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Is there a happiness cost to being too patient?

Summary:
We find that excessive patience is costly for individual well-being. This result is consistent across nine different measures of subjective well-being. Our measure of patience varies from a minimum of -1.31 to a maximum of 2.76 (this measure has standardized mean of zero and standard deviation of 1). For one of the main well-being indices, the life evaluation index, the level of patience that maximizes happiness is equal to 1.56, a numerical value similar to the one obtained using other well-being indicators. And: …moving from a level of patience of 1.40 corresponding to the peak in the positive experience index to the 99thpercentile in patience reduces the positive experienced index by 1.07, equivalent to 26% of the difference in happiness between those who completed college (7.16) and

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We find that excessive patience is costly for individual well-being. This result is consistent across nine different measures of subjective well-being. Our measure of patience varies from a minimum of -1.31 to a maximum of 2.76 (this measure has standardized mean of zero and standard deviation of 1). For one of the main well-being indices, the life evaluation index, the level of patience that maximizes happiness is equal to 1.56, a numerical value similar to the one obtained using other well-being indicators.

And:

…moving from a level of patience of 1.40 corresponding to the peak in the positive experience index to the 99thpercentile in patience reduces the positive experienced index by 1.07, equivalent to 26% of the difference in happiness between those who completed college (7.16) and those with a high school diploma (3.12).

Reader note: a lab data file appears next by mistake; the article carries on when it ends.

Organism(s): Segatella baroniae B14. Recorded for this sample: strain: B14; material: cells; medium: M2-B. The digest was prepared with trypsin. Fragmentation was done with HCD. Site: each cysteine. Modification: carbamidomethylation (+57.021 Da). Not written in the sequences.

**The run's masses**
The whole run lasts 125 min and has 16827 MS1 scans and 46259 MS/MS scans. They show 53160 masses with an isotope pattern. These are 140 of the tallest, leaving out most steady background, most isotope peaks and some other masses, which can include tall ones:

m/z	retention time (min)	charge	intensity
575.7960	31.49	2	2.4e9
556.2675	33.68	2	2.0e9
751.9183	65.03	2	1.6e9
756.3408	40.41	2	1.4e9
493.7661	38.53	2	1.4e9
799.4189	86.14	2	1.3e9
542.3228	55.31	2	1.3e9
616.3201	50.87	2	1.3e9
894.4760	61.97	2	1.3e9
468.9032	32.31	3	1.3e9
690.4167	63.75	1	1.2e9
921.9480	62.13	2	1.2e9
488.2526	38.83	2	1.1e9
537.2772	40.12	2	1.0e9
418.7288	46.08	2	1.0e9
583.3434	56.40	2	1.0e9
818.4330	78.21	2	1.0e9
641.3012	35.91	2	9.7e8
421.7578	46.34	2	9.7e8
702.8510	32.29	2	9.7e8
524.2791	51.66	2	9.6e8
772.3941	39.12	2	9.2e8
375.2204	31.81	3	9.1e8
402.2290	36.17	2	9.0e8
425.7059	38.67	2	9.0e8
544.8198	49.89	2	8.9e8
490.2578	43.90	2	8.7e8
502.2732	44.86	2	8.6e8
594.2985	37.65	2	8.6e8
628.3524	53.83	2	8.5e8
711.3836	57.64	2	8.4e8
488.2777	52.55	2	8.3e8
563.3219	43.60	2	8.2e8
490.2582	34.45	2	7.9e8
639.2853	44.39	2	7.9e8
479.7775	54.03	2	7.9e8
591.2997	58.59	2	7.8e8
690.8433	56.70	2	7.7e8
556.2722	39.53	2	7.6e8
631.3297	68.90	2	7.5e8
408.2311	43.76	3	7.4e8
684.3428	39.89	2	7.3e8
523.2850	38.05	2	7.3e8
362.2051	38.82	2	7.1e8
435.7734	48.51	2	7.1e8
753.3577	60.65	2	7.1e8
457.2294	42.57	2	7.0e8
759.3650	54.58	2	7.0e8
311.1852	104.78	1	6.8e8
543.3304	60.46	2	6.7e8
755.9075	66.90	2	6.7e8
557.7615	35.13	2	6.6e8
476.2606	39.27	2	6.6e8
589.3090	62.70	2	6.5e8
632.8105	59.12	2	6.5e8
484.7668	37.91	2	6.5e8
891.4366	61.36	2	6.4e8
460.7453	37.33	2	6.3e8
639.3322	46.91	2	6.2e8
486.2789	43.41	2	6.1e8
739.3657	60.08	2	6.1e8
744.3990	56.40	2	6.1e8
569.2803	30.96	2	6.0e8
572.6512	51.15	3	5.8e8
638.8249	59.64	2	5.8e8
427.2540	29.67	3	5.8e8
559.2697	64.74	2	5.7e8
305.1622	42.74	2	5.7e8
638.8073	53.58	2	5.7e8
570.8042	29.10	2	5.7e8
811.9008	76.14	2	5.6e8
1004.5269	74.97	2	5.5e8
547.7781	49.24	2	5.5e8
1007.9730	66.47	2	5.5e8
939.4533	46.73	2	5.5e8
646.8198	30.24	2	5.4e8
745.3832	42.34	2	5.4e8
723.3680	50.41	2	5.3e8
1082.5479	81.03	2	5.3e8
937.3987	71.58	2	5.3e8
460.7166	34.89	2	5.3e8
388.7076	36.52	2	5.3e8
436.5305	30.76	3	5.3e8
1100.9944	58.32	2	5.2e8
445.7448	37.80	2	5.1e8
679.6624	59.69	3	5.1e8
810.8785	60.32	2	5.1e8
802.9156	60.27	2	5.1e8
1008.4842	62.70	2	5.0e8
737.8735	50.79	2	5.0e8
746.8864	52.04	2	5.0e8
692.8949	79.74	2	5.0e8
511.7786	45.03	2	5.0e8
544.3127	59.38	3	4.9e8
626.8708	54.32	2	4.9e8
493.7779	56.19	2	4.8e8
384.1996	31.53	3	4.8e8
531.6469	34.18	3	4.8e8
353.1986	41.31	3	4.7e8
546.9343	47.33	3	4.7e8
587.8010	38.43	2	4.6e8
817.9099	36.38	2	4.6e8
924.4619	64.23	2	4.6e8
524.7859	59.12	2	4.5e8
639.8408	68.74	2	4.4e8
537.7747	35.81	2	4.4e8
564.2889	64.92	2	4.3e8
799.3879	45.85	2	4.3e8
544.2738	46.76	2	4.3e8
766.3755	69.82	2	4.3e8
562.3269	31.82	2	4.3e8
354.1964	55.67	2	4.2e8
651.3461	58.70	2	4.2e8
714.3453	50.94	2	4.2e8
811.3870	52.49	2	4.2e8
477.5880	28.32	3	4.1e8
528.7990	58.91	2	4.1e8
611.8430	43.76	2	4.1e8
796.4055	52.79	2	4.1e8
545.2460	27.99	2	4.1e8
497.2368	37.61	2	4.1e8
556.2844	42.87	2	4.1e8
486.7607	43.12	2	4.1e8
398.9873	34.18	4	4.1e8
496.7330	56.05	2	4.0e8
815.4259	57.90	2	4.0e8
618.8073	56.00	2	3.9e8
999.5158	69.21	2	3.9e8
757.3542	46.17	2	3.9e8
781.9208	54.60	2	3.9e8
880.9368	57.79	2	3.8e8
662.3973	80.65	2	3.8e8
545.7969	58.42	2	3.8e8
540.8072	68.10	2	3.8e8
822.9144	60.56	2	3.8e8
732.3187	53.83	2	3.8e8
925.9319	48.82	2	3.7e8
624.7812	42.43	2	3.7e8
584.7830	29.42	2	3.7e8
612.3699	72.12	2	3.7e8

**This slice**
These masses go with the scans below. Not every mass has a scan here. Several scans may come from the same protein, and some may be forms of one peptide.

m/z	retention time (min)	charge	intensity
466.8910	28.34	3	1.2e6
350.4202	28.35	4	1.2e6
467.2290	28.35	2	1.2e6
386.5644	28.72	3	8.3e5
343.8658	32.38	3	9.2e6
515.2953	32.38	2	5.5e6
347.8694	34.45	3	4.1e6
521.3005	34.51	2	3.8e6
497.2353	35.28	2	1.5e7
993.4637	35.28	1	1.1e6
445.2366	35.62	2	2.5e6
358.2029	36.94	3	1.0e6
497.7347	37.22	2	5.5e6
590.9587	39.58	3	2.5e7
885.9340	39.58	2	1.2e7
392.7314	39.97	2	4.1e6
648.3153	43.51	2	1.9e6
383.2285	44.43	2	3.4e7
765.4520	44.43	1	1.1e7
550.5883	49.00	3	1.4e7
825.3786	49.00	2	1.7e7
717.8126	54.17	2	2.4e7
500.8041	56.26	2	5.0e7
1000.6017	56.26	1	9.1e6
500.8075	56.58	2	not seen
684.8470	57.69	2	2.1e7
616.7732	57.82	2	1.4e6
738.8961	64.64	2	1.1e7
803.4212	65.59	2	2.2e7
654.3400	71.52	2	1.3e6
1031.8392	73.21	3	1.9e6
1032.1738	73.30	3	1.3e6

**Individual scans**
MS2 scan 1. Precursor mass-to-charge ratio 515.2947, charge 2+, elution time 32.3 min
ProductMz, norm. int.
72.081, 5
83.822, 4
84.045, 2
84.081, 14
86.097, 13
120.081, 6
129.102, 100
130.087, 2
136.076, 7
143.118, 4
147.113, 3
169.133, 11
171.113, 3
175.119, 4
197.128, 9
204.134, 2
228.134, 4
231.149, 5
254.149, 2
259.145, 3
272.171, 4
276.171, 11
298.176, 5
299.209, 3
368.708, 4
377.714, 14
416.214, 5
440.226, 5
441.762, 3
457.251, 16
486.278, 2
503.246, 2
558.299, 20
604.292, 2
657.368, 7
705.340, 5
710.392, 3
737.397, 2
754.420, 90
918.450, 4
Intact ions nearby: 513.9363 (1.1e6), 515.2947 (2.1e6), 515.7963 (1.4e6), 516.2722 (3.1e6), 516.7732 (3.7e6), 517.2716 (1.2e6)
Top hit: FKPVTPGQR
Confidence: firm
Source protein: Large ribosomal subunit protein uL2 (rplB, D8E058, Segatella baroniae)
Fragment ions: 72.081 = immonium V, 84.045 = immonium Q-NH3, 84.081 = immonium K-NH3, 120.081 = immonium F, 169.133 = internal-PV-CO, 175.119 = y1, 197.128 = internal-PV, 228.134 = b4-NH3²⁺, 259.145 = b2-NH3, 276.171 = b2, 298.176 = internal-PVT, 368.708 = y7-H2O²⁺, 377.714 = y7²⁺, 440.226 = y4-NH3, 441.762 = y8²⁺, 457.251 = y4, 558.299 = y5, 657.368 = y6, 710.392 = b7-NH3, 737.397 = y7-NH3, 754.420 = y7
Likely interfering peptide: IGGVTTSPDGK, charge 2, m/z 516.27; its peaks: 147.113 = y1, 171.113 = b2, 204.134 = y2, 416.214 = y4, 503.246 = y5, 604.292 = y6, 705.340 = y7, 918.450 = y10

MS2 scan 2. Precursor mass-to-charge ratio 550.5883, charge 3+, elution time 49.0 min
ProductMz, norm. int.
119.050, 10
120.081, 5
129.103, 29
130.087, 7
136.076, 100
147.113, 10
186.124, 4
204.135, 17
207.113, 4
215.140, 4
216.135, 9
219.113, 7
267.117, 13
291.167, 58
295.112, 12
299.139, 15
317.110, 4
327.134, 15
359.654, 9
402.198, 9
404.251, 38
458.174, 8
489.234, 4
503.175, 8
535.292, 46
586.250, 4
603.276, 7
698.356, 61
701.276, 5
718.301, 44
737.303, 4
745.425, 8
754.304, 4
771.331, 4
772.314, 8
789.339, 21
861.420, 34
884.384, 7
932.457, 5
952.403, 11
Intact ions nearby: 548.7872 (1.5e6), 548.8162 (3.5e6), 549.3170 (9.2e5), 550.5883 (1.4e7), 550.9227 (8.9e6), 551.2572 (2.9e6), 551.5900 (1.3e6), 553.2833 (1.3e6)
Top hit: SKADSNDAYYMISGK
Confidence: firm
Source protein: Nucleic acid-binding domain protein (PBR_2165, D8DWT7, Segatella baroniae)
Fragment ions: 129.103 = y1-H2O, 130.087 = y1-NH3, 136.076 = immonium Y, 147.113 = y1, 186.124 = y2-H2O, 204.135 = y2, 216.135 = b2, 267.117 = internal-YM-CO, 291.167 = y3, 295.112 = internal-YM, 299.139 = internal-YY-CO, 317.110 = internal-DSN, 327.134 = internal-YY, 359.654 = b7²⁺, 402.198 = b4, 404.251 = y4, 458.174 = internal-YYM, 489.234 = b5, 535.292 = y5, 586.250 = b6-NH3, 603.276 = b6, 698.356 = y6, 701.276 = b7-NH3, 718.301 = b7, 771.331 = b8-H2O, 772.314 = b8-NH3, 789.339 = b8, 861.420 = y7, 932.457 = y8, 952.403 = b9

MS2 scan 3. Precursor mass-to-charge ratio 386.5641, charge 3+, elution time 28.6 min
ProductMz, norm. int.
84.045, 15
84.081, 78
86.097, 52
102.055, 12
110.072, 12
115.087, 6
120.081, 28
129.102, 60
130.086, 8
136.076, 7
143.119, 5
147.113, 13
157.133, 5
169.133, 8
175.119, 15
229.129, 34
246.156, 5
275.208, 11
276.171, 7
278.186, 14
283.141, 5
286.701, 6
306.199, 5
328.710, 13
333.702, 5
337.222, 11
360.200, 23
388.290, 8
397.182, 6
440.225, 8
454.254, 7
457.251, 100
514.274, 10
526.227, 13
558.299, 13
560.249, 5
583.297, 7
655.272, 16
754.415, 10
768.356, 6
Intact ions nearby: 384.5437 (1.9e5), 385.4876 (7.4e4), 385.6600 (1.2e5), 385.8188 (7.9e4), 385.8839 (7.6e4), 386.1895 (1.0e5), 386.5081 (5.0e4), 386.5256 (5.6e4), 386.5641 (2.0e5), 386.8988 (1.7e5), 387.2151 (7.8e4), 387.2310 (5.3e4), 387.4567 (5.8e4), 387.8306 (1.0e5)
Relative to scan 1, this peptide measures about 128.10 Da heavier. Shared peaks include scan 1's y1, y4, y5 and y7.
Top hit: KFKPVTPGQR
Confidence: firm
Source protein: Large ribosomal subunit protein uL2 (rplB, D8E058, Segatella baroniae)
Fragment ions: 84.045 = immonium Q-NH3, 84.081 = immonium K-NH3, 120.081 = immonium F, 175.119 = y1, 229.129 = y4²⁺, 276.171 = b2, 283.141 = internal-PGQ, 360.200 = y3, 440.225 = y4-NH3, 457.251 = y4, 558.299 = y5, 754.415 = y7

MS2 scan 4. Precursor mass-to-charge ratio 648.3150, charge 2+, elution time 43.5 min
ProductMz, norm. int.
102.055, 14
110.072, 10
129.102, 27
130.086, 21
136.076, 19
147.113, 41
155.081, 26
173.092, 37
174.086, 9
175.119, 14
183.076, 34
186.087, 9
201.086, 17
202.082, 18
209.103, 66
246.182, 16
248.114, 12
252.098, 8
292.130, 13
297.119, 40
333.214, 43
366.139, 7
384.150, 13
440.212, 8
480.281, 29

Contrary to how the language of the authors might be interpreted, this is a correlation rather than an established relationship.

The 13 pp. paper by Paola Giuliano and Paola Sapienza is too short, but interesting nonetheless.  I also would like to see a study on how the patience of parents affects the happiness of their children and grandchildren.

The post Is there a happiness cost to being too patient? appeared first on Marginal REVOLUTION.

Tyler Cowen
Tyler Cowen is an American economist, academic, and writer. He occupies the Holbert C. Harris Chair of economics as a professor at George Mason University and is co-author, with Alex Tabarrok, of the popular economics blog Marginal Revolution. Cowen and Tabarrok have also ventured into online education by starting Marginal Revolution University. He currently writes the "Economic Scene" column for the New York Times, and he also writes for such publications as The New Republic, the Wall Street Journal, Forbes, Newsweek, and the Wilson Quarterly.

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